In a victory for self-defense civil right activists, a Los Angeles Superior Court Judge has ordered the City of Los Angeles to produce documents relating to the LAPD’s policies and procedures for processing applications for a license to carry a concealed firearm.
In 1992 and 1994, the City’s unlawful refusal to properly process CCW applications was challenged in two lawsuits. To settle the suits, LAPD agreed to a court ordered application processing procedure. The LAPD agreed to a definition of “good cause” that was articulated in the settlement, and agreed that all citizens who request a CCW permit application would be provided a CCW application at any LAPD station house, along with a copy of the LAPD’s procedure for handling the application, and the procedures for appealing the denial of a CCW application. The settlements also resulted in the establishment of a Citizens Advisory Review Panel, made up of appointed citizens who would review CCW applications denied by the LAPD and make recommendations regarding whether the Chief should reverse the denial.
A memorandum discussing these suits is posted here.
The LAPD has repeatedly failed to honor its legal obligations under the settlements. It has not made CCW applications and a written copy of the CCW policy and appeal process available at all station houses. And it has ignored the recommendations of the Citizens Advisory Review Panel and has instead enacted a de facto policy of again issuing no CCWs, despite whatever showing of good cause the applicants might make.
To rectify this situation two new legal actions, financed by NRA and CRPAF through their Legal Action Project, were filed.
The first is a motion to enforce the cour’’s old order in the 1994 case, Assenza v. City of Los Angeles. Some of the original plaintiffs from that Assenza case seek to force the LAPD to reinstate its agreed-to policy of providing applications and copies of its written policy at all LAPD station houses. In support of its motion, NRA grassroots activist citizens were recruited to investigate the LAPD’s practices and submitted declarations about their recent attempts to get CCW applications. They were frustrated by uncooperative officers at individual station houses, all of whom had a complete lack of understanding of the LAPD’s application process, and who in almost all instances could not provide a CCW application to the requesting citizen, much less a copy of the LAPD’s written policy. Perhaps most egregiously, LAPD officers bluntly told citizens that unless they were celebrities, they shouldn’t even bother filling out the CCW application because they would be denied a CCW as a matter of LAPD policy.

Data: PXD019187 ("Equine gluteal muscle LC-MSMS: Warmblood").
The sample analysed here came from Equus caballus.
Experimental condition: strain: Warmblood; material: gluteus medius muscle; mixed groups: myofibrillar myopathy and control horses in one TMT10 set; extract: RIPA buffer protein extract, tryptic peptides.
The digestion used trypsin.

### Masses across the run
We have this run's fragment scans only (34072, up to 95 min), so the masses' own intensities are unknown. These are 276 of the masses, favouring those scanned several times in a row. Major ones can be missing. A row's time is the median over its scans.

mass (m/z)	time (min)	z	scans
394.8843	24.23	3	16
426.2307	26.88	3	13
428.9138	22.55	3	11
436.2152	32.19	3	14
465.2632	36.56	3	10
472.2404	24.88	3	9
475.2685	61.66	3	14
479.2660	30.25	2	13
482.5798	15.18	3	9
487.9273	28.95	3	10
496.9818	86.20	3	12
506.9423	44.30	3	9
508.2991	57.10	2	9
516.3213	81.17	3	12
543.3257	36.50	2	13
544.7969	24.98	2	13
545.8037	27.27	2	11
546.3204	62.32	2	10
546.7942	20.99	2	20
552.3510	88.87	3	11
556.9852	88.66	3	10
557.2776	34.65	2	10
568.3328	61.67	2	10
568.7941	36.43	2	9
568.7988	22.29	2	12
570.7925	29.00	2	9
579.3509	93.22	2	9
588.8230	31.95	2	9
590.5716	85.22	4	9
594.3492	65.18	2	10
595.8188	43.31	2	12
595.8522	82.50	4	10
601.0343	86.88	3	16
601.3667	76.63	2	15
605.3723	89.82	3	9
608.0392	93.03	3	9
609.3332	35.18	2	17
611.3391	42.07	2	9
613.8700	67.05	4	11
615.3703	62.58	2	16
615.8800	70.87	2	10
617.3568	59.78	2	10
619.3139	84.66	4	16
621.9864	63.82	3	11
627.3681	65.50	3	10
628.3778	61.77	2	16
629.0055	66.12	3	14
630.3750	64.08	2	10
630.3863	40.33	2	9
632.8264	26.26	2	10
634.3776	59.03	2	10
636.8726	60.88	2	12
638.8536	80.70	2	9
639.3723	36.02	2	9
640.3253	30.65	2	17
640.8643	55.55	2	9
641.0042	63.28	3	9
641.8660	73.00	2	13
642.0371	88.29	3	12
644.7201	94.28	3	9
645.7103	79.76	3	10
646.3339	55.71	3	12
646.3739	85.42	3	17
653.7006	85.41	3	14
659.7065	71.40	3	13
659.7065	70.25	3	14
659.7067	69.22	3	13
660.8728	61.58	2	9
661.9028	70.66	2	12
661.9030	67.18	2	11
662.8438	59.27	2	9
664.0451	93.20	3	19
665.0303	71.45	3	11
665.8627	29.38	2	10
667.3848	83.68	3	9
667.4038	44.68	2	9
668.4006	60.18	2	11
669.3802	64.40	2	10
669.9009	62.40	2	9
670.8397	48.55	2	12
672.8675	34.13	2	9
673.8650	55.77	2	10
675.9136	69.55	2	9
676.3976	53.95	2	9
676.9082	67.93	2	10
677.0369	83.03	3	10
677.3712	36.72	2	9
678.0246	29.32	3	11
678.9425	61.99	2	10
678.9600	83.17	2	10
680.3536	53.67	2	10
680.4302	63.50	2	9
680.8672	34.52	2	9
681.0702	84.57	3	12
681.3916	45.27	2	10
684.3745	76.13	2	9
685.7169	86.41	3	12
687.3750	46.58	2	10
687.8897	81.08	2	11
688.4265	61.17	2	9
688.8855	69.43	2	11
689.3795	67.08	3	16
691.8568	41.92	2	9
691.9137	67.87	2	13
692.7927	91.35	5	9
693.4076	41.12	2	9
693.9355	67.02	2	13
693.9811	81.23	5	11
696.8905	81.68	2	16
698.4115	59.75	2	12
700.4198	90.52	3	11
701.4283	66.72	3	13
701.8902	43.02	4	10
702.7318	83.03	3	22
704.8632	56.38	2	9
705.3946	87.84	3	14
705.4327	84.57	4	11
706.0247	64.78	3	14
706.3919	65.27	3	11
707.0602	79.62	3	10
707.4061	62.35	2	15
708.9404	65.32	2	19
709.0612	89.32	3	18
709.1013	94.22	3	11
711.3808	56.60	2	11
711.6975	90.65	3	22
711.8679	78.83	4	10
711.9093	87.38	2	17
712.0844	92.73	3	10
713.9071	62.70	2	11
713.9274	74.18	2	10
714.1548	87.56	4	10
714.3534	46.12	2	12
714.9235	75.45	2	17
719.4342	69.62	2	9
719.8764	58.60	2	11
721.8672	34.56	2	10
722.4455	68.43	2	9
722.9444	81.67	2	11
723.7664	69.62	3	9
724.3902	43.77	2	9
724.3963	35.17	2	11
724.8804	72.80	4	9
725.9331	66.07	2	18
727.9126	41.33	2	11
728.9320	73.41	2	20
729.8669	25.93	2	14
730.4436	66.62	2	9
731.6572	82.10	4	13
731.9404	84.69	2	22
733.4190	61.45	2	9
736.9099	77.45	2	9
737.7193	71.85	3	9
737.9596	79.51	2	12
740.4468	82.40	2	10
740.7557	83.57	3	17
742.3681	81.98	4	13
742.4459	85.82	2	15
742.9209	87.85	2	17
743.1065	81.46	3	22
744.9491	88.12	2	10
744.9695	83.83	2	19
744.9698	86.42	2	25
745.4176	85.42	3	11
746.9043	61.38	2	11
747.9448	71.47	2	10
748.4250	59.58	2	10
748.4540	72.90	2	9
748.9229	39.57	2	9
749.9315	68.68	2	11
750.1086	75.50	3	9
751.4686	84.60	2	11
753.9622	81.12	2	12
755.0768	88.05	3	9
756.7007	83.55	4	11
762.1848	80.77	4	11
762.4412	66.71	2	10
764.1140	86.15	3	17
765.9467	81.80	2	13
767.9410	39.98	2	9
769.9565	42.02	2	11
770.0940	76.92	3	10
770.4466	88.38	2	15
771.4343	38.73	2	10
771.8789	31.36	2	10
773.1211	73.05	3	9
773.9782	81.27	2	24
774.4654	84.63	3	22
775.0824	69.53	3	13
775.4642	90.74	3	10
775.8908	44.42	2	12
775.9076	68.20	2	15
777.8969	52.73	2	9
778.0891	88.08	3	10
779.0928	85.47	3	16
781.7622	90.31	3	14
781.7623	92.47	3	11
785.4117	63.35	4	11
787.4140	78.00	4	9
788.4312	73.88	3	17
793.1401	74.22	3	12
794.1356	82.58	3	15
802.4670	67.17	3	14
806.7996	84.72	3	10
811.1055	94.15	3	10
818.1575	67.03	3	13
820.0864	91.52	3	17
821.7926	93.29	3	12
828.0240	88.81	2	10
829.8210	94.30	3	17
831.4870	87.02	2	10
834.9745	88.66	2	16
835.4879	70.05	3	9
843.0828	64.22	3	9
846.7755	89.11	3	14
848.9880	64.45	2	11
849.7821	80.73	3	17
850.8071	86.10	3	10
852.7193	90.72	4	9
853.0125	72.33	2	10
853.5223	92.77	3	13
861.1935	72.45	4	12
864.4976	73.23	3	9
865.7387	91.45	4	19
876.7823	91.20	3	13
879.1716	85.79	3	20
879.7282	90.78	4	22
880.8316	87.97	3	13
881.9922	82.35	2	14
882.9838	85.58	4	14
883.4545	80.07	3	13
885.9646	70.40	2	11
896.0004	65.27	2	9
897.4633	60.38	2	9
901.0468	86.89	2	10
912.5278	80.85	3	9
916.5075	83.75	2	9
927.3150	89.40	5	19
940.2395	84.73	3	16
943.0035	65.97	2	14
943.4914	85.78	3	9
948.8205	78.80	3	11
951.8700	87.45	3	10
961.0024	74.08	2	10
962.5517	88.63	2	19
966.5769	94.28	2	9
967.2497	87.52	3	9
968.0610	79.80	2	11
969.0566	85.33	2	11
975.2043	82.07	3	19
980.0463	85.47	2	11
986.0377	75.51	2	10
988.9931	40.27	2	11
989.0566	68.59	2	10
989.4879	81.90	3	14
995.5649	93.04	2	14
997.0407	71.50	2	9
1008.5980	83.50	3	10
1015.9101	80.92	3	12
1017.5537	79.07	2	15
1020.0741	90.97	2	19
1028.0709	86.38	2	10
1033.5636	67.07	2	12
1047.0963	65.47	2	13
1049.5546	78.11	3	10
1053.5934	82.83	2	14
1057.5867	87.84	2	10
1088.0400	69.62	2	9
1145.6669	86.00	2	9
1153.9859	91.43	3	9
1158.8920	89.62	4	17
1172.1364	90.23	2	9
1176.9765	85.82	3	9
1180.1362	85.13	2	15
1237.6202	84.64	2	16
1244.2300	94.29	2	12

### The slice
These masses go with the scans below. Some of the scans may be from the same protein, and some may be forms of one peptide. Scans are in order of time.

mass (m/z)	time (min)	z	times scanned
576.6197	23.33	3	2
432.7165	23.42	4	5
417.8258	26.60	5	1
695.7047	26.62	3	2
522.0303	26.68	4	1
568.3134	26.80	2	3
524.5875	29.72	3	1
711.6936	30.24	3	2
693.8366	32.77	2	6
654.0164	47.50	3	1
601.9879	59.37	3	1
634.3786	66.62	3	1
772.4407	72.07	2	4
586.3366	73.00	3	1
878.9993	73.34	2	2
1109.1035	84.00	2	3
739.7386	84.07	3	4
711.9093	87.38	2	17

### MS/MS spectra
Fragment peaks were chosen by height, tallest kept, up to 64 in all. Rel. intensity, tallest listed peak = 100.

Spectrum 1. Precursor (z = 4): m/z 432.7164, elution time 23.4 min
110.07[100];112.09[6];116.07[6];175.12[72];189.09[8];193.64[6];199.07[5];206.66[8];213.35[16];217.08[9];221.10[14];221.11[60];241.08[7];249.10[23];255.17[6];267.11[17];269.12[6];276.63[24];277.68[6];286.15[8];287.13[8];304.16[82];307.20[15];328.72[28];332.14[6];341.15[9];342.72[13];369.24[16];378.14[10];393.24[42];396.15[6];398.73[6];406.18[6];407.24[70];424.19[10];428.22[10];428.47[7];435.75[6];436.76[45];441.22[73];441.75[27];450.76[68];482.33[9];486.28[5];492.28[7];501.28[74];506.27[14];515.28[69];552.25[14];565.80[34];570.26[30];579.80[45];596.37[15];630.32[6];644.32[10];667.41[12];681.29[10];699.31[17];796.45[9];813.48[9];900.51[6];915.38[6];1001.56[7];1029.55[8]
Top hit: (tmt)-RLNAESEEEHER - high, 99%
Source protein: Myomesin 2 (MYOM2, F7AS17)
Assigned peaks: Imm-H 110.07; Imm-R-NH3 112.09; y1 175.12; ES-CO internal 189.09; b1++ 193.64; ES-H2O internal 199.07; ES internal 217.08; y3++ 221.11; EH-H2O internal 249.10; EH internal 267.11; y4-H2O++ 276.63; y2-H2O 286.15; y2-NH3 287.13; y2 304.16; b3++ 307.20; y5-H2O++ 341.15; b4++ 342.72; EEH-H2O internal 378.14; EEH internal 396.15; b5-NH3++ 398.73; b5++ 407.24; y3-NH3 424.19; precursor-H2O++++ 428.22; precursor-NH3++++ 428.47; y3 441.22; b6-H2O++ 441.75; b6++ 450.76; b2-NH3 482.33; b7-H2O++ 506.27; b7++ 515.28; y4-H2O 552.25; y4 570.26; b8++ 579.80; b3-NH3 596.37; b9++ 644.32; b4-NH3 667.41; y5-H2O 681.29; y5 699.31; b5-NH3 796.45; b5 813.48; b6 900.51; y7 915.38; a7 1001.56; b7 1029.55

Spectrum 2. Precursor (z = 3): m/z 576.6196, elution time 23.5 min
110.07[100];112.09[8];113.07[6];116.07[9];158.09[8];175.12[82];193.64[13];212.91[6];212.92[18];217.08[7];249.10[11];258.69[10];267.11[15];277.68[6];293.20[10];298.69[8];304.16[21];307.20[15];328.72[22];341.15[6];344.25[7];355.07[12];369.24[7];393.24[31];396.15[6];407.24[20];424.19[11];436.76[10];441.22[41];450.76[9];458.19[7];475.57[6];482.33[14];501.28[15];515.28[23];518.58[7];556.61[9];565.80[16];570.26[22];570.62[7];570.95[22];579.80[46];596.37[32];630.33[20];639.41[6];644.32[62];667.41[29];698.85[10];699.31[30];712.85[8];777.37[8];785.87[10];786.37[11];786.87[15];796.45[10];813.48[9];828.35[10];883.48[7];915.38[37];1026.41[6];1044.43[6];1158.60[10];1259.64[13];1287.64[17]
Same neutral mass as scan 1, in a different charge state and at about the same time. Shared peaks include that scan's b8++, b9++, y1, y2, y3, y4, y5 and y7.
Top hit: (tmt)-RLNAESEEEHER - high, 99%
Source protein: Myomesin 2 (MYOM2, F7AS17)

The second recent legal action is a new lawsuit, Davis v. City of Los Angeles. The nine plaintiffs in this new lawsuit, some of whom have had CCW applications pending and unresolved with the LAPD for years, have been subjected to a litany of abuses by LAPD in its handling of their CCW applications relating to LAPD’s continued failure to comply with the original Assenza judgment. These abuses include not only the failures to provide applications and copies of the written policies at LAPD station houses, but also refusals to timely consider their applications, failures to respond to inquiries regarding the status of applications, failures to acknowledge the availability of the Citizens Advisory Review Panel as a method of appealing denial, and failure to give any weight to recommendations by the Citizens Advisory Review Panel.
As part of the Davis lawsuit, NRA/CRPA sought documents relating to the Chief Charlie Beck’s review of the recommendations of the Citizens Advisory Review Panel, documents showing any evaluation, assessment, and decisions about the positive recommendations of the Citizens Advisory Review Panel, and documents relating to the current City and County of LA residents with active CCW licenses issued by Chief Charlie Beck. The City refused to turn them over. So the Court was asked to intervene.
In ordering the City to produce the documents, the Court noted that the City’s attempt to justify its refusal to turn them over consisted of mere “boilerplate objections,” some of which were not made “in good faith.”
We’ll keep you posted as the case develops.
Seventeen years ago the NRA and CRPA joined forces to fight local gun bans being written and pushed in California by the gun ban lobby. Their coordinated efforts became the NRA/CRPA “Local Ordinance Project” (LOP) – a statewide campaign to fight ill conceived local efforts at gun control and educate politicians about available programs that are effective in reducing accidents and violence without infringing on the rights of law-abiding gun owners. The NRA/CRPA LOP has had tremendous success in beating back most of these anti-self-defense proposals.
In addition to fighting local gun bans, for decades the NRA has been litigating dozens of cases in California courts to promote the right to self-defense and the Second Amendment. In the post Heller and McDonald legal environment, NRA and CRPA Foundation have formed the NRA/CRPA Foundation Legal Action Project (LAP), a joint venture to pro-actively strike down ill-conceived gun control laws and ordinances and advance the rights of firearms owners, specifically in California. Sometimes, success is more likely when LAP’s litigation efforts are kept low profile, so the details of every lawsuit are not always released. To see a partial list of the LAP’s recent accomplishments, or to contribute to the NRA or to the NRA / CRPAF LAP and support this and similar Second Amendment cases, visit www.nraila.com and www.crpafoundation.org.
In a victory for self-defense civil right activists, a Los Angeles Superior Court Judge has…
by Tactical-Life.com / Dec 19, 2011